Strategists at Citi have pointed to four U.S. stock strategies that break with a crowded consensus.
"There are four points that still seem very much consensus-like yet do not have the kind of solid backup data," Citi said in a note dated late Wednesday U.S. time. "There's opportunity in going against the grain.
1. Equity market valuations aren't actually terribly expensive
Analysts have been citing the Shiller cyclically-adjusted price-to-earnings ratio (CAPE) as indicating stocks are expensive, Citi noted, but it added that while the level was fairly high compared with its history, that may not mean much.
"It is cited regularly by bears, with barely any evidence that it is worth tracking," Citi said. "The CAPE has extremely low predictive correlation when looking out a year."
2. Companies haven't really been delaying capital spending
In fact, the real issue was a plunge in energy industry capital expenditure, it said.
"While the popular narrative of weak business investment has been ongoing for two years at a minimum, the hard numbers indicate that such thinking is simply wrong," it said. "The oil patch's pricing issues hammered this one area and it is recovering now. IT budgets, for example, never faltered even as too many investors focused on buybacks which were fairly concentrated."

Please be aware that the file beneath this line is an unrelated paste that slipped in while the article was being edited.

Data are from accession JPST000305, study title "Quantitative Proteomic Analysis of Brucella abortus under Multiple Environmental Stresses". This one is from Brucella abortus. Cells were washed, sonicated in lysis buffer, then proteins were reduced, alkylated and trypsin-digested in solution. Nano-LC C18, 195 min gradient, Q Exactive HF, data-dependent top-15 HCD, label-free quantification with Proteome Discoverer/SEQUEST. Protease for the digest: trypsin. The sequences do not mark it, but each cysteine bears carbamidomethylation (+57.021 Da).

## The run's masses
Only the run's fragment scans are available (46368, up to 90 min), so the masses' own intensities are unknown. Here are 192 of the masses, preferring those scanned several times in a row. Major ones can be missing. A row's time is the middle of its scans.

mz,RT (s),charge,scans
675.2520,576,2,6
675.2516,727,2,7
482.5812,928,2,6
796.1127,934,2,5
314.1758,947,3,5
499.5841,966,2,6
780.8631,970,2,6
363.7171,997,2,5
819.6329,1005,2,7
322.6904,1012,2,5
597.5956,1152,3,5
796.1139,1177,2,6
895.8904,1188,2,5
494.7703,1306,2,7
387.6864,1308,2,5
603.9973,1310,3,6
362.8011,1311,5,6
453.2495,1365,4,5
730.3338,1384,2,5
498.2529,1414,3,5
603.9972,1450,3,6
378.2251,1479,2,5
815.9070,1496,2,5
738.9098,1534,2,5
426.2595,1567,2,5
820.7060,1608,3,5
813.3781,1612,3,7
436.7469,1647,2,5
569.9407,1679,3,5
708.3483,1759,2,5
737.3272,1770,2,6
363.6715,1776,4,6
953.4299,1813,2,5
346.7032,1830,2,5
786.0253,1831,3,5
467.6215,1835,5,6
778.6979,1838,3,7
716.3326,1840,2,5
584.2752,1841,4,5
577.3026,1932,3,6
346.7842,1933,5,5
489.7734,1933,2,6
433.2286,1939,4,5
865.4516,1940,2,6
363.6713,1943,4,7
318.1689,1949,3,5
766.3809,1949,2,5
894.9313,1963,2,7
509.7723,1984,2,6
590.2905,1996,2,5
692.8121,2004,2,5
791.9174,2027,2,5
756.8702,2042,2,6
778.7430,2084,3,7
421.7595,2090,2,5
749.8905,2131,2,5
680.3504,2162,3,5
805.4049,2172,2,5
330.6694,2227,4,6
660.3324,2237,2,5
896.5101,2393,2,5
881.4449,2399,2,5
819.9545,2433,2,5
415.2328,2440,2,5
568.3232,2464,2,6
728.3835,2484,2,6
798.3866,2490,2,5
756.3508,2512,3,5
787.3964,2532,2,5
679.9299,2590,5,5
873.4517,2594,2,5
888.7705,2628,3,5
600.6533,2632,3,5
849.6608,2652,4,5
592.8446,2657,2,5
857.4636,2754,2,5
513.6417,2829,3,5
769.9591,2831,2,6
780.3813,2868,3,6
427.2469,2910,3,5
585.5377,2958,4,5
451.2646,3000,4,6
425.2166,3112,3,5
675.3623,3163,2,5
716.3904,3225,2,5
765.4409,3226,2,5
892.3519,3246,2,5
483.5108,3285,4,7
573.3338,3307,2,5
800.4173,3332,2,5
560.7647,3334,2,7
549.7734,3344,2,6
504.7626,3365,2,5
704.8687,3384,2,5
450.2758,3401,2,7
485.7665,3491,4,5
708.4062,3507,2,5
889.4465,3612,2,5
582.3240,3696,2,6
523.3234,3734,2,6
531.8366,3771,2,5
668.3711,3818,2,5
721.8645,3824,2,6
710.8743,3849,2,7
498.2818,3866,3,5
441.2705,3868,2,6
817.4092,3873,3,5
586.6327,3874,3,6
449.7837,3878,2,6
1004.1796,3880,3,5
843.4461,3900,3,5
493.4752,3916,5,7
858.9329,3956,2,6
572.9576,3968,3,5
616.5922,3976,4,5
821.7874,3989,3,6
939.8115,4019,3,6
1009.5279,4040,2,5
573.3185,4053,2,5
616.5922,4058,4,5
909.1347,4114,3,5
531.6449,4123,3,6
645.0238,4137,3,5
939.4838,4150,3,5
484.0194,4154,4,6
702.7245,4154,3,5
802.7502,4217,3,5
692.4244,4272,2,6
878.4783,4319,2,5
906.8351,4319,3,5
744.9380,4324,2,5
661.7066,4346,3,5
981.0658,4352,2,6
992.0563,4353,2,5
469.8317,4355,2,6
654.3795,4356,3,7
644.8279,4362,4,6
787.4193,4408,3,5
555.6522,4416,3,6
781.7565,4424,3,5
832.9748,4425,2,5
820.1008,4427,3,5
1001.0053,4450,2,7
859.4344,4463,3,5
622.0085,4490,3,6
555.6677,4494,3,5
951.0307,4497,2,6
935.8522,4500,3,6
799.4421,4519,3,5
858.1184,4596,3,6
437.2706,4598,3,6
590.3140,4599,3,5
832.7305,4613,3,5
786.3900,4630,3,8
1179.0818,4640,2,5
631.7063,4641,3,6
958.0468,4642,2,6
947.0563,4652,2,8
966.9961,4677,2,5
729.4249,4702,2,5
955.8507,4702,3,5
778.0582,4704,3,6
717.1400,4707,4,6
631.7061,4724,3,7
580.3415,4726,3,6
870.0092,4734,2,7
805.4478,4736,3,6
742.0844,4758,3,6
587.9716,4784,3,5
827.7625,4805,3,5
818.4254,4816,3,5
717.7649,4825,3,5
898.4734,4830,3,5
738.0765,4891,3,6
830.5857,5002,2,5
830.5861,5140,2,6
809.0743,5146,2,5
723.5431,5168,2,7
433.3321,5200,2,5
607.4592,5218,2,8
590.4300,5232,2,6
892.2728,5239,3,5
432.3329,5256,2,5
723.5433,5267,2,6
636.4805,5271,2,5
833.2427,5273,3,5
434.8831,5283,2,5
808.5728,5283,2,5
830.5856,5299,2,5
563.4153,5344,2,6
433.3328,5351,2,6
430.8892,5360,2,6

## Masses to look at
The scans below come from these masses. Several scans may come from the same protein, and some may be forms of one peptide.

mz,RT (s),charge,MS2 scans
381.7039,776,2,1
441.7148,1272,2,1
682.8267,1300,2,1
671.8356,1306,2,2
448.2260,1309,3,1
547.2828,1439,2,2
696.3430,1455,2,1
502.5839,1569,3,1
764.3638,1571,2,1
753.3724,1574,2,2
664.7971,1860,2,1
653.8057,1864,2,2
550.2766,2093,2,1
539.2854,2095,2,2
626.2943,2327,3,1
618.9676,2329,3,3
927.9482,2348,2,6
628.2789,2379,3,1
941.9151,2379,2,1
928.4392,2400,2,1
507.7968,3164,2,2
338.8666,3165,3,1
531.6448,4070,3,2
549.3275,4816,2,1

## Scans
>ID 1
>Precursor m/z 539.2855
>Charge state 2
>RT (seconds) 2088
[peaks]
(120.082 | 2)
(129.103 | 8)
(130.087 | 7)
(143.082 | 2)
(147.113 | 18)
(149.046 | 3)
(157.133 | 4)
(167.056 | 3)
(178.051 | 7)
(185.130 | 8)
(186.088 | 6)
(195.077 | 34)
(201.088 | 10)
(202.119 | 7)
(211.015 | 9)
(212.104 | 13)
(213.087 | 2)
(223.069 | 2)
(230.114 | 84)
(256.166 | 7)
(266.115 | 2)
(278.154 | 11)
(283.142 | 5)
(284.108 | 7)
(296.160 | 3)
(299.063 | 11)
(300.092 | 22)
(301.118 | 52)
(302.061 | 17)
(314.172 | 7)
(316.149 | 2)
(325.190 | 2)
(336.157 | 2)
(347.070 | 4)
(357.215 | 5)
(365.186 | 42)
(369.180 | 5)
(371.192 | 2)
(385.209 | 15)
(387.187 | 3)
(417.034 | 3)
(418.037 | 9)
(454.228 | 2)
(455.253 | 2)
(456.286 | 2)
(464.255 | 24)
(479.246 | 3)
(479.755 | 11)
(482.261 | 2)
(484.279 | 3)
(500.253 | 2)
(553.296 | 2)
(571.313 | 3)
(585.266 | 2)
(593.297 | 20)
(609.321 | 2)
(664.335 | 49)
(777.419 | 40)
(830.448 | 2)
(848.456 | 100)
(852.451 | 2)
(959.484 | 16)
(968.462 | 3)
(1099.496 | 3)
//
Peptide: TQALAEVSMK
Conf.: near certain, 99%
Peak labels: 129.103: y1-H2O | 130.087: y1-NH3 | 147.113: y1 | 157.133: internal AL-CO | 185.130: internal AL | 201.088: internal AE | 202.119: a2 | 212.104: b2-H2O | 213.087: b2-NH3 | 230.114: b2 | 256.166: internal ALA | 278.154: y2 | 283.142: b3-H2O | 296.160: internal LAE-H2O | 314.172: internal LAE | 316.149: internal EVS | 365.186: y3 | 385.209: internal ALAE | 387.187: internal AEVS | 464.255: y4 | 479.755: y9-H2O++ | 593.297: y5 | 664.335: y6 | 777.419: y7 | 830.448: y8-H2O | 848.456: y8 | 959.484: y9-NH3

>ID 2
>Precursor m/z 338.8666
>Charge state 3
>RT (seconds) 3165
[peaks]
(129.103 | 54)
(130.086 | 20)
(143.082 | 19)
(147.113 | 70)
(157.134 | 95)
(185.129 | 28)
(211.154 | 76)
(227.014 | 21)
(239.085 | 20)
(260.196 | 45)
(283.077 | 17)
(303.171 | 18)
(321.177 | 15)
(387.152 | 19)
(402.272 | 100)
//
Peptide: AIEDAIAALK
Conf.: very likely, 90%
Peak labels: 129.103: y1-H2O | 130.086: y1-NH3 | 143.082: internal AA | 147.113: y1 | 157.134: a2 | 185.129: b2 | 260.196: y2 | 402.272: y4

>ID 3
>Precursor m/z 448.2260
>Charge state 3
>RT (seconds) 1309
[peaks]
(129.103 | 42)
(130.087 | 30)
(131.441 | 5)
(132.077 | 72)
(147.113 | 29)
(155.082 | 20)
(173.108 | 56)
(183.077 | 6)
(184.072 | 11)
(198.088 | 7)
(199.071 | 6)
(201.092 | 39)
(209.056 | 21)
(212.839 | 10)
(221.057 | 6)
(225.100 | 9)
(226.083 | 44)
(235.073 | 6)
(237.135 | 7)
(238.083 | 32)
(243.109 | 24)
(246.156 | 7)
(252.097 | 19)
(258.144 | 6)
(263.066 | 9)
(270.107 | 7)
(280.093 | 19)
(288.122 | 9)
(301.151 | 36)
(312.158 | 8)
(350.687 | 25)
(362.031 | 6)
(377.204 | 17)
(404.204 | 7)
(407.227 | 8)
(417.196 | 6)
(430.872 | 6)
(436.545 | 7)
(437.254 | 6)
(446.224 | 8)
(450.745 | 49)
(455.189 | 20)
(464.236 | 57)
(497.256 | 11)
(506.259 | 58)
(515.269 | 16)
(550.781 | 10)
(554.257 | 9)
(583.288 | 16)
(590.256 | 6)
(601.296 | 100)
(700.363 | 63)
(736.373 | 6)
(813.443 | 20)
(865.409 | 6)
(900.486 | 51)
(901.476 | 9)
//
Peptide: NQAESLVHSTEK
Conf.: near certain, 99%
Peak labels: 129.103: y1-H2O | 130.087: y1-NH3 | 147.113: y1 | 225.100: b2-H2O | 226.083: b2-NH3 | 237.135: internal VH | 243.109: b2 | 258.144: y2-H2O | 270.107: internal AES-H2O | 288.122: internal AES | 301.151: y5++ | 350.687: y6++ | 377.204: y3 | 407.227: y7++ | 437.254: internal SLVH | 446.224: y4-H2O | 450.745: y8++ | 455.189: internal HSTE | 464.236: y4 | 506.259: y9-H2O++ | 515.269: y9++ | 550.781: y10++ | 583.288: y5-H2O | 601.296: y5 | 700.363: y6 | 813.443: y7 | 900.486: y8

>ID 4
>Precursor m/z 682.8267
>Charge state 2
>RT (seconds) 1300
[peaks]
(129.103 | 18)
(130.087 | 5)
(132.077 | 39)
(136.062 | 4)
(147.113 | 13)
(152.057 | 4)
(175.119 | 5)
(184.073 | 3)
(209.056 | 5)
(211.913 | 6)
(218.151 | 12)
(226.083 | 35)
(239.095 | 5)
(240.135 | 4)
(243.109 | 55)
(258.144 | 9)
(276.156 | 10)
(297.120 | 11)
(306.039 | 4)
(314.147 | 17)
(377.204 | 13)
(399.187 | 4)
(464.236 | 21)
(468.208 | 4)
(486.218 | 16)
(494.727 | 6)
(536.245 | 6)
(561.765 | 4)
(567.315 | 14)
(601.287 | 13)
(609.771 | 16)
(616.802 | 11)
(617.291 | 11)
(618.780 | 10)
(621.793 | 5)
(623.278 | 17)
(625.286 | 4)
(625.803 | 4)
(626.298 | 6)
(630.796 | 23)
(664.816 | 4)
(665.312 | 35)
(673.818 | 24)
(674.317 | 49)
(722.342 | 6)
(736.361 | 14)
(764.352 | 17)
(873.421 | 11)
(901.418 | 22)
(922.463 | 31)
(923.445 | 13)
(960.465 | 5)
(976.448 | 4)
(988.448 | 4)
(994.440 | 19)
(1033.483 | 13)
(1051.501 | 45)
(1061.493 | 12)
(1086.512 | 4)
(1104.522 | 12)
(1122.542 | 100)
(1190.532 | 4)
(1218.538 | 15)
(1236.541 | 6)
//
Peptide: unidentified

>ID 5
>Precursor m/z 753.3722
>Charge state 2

Citi noted that more corporate investment could be on the cards as well, noting a policy proposal to allow first-year 100 percent depreciation write-offs, which could spur spending in 2017 and 2018.
3. Citi isn't buying into the consensus view that U.S. small caps were likely to outperform large caps.
"The likelihood of even higher bond yields is growing as growth and nascent inflation combine with fiscal stimulus that probably won't be as revenue neutral as might be suggested. Add in a border tax possibility and everyone flocks to small caps," Citi said.
But the bank still expected large caps will outperform.
"Higher yields usually mean large caps do better," it said. "A powerful dollar surge would drive small caps but the greenback already has moved sharply in the past few months and future gains might be much harder to come by."
In the wake of Donald Trump's surprise U.S. election win, the dollar index, which measures the greenback against a basket of currencies, surged to a 14-year high. Larger companies tend to have more overseas earnings, which would be hurt when they are translated back into the greenback.
Trump has since floated the idea of a "border tax" to discourage imports into the U.S. Since larger companies tend to be more likely to import components, equipment or products, tariffs would hurt them more than smaller companies.
Oddly, Citi noted that clients who were pushing back against its call for large caps to outperform, were also pushing back on the bank's call to be overweight financial stocks, which would seem to argue against the smaller-cap index due to its heavier exposure to banks.
4. Citi has gone overweight on media stocks, saying it might be the bank's "most out of consensus view."
"Liking Media stocks generates 'raspberries' as the Street remains deeply concerned about cord-cutting and pricing issues," it said. "However, valuation and earnings revision momentum support the industry group's relative outperformance potential as might M&A activity."
Citi also noted that new technology, such as virtual and augmented reality, could also drive the sector.
—By CNBC.Com's Leslie Shaffer; Follow her on Twitter @LeslieShaffer1